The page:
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Old February 14th, 2014 #1
Alex Linder
Join Date: Nov 2003
Posts: 45,373
Blog Entries: 34
Alex Linder
Default #1 Marriage Thread

Good Advice For The Unmarried
By ROD DREHER • February 14, 2014, 12:07 PM

On this Valentine’s Day, you unmarried readers could do a lot worse than take advice from Matt Walsh, who has only been married for two years, but who is wise beyond his experience when it comes to marriage. His bottom line? You will never be “ready” for marriage. Excerpt:

Look, I wouldn’t presume to give marital “advice.” In my life I’ve met a few people really qualified for that job, and I’m not one of them. But I come across this “divorce is high because people aren’t ready for marriage” shtick quite a bit. Predictably, it’s mostly unmarried folks who say these things. And it only results in more and more people my age hesitating to break out of the cocoon of adolescence and get going with their lives.

We commonly view living together as a logical step before marriage, but it isn’t. It’s something some people do, but it isn’t a step to marriage. Your marriage is defined by the commitment you make to the other person — not by the bathroom or mortgage you share. Living with someone is not a “warm up” for marriage or a “try out” period, precisely because it lacks the essential, definitive characteristic of that permanent commitment. You can’t comfortably transition into an eternal vow. You make it, and then it’s made.


The absolute worst thing that I often hear in defense of the “marriage tryout” strategy is this: “I need to find out if she/he has any annoying habits.”

Answer: yes. Yes, she does. So does he. But if a bad habit or an annoying tendency could be a deal breaker, then well, you aren’t ready.

In fact there is, as far as I can tell, only one form of “not ready” that should possibly stop you from walking down that aisle: immaturity. If you are prepared to dump someone you profess to “love” because they chew with their mouth open or leave wet towels on the floor, you have a maturity issue. And remember, it’s YOUR issue.

Perhaps the problem isn’t that we consider our “readiness” before we get married; it’s that we consider it wrongly. We run down our checklist like we’re buying a car.

Do I have enough money? Is there any single solitary flaw in this other human being that might make me wish I’d gone with another model? Do they have everything I want? Have I driven it enough to know if it has any kinks or mechanical issues? Will it breakdown in three years? Will I be able to sell it for parts and buy something better when I get sick of this one?

These are the wrong questions to ask. Incidentally, I can answer them all for you: No, you don’t have enough money. Yes, they have flaws and kinks and issues of all kinds.

There. And so what?

The real checklist ought to have only four items.

Do I love this person? Can I trust this person? Can they trust me? Do I have the maturity and strength to give myself to this person, and to serve this person, every day for the rest of my life?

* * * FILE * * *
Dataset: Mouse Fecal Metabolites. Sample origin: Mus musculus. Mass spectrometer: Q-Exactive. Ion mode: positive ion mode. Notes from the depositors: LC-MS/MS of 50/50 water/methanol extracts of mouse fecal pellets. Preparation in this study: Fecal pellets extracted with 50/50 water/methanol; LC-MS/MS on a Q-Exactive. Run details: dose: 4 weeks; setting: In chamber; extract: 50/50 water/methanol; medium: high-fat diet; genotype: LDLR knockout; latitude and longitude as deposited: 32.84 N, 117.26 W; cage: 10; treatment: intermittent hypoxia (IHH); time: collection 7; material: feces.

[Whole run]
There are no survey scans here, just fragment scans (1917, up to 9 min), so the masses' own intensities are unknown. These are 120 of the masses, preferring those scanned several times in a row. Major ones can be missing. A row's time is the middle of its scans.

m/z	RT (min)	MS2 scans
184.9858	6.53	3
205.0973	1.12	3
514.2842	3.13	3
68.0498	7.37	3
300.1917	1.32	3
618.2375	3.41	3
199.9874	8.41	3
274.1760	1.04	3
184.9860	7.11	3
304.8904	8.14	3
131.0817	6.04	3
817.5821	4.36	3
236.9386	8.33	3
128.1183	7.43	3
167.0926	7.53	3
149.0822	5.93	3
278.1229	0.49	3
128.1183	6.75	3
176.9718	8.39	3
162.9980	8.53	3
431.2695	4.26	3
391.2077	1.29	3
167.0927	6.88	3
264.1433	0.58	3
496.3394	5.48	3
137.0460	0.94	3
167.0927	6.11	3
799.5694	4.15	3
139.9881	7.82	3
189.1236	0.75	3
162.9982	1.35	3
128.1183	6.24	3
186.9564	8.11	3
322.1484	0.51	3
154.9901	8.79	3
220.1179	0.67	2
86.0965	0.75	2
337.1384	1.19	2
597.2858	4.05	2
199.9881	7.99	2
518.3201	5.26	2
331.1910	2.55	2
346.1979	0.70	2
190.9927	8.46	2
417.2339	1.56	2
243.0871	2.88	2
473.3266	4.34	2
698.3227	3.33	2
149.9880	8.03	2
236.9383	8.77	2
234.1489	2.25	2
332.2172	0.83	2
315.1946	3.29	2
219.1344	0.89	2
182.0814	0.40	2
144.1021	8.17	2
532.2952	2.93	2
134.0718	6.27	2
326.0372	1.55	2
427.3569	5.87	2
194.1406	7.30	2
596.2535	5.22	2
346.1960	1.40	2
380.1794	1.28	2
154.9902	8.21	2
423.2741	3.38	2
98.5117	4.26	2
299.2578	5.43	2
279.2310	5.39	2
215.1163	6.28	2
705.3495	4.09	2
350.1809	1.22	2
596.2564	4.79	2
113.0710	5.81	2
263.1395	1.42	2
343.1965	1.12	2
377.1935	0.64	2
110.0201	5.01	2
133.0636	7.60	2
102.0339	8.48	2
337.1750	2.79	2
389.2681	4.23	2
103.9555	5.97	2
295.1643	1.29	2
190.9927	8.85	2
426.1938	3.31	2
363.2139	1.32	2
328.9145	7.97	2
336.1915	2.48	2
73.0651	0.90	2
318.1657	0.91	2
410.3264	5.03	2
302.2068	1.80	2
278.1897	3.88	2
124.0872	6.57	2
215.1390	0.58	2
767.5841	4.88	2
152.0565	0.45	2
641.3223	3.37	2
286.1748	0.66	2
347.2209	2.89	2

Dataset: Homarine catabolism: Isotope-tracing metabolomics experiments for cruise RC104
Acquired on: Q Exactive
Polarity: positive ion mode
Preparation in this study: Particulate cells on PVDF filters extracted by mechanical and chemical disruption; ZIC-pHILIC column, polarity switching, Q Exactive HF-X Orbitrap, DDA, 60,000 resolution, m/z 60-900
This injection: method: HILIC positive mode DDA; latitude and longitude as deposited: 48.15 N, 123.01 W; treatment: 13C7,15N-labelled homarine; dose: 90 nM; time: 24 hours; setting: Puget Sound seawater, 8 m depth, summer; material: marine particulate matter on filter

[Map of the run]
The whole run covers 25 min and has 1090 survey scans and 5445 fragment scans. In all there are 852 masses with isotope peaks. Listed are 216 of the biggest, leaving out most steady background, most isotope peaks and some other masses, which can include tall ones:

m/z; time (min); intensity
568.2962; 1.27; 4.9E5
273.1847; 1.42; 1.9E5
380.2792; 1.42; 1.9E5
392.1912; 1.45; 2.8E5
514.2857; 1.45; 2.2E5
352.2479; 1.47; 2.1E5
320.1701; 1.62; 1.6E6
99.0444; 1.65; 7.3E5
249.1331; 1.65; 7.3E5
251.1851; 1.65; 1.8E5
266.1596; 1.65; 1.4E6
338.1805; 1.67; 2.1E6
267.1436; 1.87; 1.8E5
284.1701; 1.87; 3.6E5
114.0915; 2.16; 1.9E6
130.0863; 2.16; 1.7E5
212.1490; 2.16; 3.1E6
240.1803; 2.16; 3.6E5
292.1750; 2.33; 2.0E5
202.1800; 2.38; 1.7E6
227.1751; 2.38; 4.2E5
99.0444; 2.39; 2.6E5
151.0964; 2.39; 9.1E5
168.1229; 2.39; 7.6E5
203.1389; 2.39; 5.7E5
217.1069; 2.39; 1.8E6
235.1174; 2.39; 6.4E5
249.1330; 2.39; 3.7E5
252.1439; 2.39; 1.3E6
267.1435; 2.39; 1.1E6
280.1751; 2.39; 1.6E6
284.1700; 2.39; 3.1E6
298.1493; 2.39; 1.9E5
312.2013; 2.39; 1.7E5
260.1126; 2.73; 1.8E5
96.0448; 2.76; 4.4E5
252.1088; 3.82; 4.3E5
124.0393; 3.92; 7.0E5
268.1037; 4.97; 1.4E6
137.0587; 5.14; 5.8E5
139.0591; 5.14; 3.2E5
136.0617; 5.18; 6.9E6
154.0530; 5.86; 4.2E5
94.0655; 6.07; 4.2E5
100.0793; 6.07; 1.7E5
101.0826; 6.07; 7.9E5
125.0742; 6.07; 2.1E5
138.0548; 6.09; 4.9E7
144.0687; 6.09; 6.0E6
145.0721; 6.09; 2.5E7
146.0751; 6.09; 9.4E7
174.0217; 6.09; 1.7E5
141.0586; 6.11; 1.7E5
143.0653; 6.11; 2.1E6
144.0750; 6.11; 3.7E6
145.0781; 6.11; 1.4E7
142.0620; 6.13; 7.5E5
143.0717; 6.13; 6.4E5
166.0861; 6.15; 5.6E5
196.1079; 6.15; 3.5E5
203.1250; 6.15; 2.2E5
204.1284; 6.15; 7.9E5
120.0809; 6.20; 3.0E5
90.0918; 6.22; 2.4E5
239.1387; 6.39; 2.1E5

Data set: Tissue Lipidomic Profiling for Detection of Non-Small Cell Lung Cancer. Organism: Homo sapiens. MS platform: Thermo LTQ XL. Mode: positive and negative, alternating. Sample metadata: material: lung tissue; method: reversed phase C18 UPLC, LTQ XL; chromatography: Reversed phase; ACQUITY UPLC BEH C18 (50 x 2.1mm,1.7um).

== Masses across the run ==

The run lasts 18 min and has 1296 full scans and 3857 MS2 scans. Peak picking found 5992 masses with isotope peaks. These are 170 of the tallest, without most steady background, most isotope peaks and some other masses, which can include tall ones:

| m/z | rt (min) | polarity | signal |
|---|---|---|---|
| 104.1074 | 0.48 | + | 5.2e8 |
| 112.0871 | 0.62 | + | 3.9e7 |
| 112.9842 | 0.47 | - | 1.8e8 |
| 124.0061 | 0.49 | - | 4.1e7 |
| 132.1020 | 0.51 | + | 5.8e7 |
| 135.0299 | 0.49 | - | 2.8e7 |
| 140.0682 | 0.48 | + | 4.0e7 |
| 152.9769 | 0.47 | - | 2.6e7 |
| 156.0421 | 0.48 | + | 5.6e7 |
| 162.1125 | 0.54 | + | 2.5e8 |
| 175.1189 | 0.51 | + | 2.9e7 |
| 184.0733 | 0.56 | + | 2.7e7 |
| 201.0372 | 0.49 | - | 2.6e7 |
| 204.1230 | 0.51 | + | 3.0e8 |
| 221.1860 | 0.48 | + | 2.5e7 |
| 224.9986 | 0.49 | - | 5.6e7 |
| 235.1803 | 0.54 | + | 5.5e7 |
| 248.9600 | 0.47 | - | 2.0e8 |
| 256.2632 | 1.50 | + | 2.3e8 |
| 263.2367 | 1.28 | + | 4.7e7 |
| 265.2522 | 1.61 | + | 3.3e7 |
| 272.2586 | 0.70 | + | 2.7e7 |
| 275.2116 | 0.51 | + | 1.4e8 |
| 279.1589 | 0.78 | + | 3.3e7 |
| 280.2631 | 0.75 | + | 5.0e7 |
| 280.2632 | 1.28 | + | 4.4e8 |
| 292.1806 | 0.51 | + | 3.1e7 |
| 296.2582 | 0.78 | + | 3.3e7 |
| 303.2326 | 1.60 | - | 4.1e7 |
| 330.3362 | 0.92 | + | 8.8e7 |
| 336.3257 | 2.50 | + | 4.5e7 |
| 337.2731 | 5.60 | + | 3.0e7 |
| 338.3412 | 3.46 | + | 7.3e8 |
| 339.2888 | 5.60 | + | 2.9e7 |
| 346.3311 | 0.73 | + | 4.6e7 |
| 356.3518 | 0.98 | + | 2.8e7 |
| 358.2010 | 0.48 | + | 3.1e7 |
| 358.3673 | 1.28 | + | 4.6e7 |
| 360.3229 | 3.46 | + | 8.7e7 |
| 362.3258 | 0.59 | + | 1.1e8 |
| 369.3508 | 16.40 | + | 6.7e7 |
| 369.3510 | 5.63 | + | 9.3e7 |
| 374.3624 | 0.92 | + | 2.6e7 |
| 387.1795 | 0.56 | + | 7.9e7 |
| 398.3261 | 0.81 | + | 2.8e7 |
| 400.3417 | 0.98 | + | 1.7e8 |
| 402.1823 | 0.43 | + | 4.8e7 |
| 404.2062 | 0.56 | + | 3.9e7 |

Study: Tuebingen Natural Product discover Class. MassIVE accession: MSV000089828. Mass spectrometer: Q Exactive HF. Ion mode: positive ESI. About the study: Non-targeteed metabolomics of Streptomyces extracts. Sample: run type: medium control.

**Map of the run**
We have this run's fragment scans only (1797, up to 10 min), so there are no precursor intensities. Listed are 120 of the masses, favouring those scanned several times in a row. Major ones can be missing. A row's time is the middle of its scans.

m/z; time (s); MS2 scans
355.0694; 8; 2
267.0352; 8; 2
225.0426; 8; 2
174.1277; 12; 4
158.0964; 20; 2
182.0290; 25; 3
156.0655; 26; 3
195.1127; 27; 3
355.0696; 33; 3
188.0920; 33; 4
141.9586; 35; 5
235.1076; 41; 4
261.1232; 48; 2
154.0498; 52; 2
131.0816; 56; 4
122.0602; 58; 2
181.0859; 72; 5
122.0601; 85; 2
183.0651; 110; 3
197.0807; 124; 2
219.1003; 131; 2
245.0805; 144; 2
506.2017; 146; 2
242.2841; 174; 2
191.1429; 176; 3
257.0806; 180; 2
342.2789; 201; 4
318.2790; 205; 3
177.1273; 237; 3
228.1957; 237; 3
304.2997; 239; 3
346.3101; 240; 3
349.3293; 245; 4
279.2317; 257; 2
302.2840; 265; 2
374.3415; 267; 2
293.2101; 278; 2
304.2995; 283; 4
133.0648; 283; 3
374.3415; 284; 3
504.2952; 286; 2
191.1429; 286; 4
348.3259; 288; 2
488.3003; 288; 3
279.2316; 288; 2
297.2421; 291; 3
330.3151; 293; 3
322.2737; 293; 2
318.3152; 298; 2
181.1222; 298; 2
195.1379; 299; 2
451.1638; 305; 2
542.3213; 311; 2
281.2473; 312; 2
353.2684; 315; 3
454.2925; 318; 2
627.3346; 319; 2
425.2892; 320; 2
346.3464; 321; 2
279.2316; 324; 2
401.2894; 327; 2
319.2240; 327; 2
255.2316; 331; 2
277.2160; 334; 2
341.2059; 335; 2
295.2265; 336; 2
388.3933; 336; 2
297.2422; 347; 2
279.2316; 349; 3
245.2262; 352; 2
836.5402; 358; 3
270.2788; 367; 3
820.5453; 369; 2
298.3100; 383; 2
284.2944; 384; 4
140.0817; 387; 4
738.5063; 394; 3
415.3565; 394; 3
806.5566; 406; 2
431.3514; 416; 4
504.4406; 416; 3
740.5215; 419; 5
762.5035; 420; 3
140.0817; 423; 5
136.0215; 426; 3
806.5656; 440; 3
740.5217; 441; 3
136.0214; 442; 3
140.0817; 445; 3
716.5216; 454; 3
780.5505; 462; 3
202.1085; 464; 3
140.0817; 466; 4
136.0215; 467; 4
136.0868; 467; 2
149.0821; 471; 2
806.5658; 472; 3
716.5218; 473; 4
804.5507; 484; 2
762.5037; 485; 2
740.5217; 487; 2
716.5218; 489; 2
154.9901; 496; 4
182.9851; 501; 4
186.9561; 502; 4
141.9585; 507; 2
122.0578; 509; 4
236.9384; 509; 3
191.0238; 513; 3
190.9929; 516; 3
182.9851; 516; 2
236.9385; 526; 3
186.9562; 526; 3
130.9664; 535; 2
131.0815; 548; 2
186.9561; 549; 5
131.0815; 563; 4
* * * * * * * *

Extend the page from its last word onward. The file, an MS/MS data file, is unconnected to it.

I can’t tell you how you’ll answer those questions, but I can tell you what my answers were before I said “I do” to Alissa:

Yes, I love her, but I don’t really understand love or what it means. Yes, I trust her, but I don’t understand trust or what it means. Yes, she can trust me, but I will still come up short in ways I cannot yet predict. Yes, I have the maturity, but I still have a lot of growing to do.

And then we clasped hands and walked into that wild unknown.

Read the whole thing. I should print this out and share it with my kids when they are old enough to start considering marriage.

This sounds familiar, because it’s a lot like the path Julie and I followed. We met one weekend in the autumn of 1996, when I was visiting Austin. We fell instantly, and hard. I was living in Fort Lauderdale, she was finishing college in Austin. Our courtship, such as it was, became mostly a matter of letters and phone calls. Owing to the expense of plane tickets, we saw each other maybe once a month, but usually less frequently. After four months, we became engaged, but waited most of that year for Julie to finish college before we married. Our honeymoon was the longest continuous period of time we had spent in each other’s company since we met.

But it worked, and worked brilliantly, because the answers we held in our hearts were the same as Matt Walsh and his wife held in their hearts. You cannot know in advance what will await you in the wild unknown country of marriage. All you can know — and it’s a matter of intuition as much as anything else — is that you want to have that adventure with the one you love. As Wendell Berry wrote about the country of marriage:

Sometimes our life reminds me
of a forest in which there is a graceful clearing
and in that opening a house,
an orchard and garden,
comfortable shades, and flowers
red and yellow in the sun, a pattern
made in the light for the light to return to.
The forest is mostly dark, its ways
to be made anew day after day, the dark
richer than the light and more blessed,
provided we stay brave
enough to keep on going in.

Stay brave, married people. It’s not always going to be happy, even if you’re doing it right, but if you are doing it right, it will always be joyful.

Posted in Culture. Tagged marriage, Matt Walsh, Wendell Berry.


#1, family, marriage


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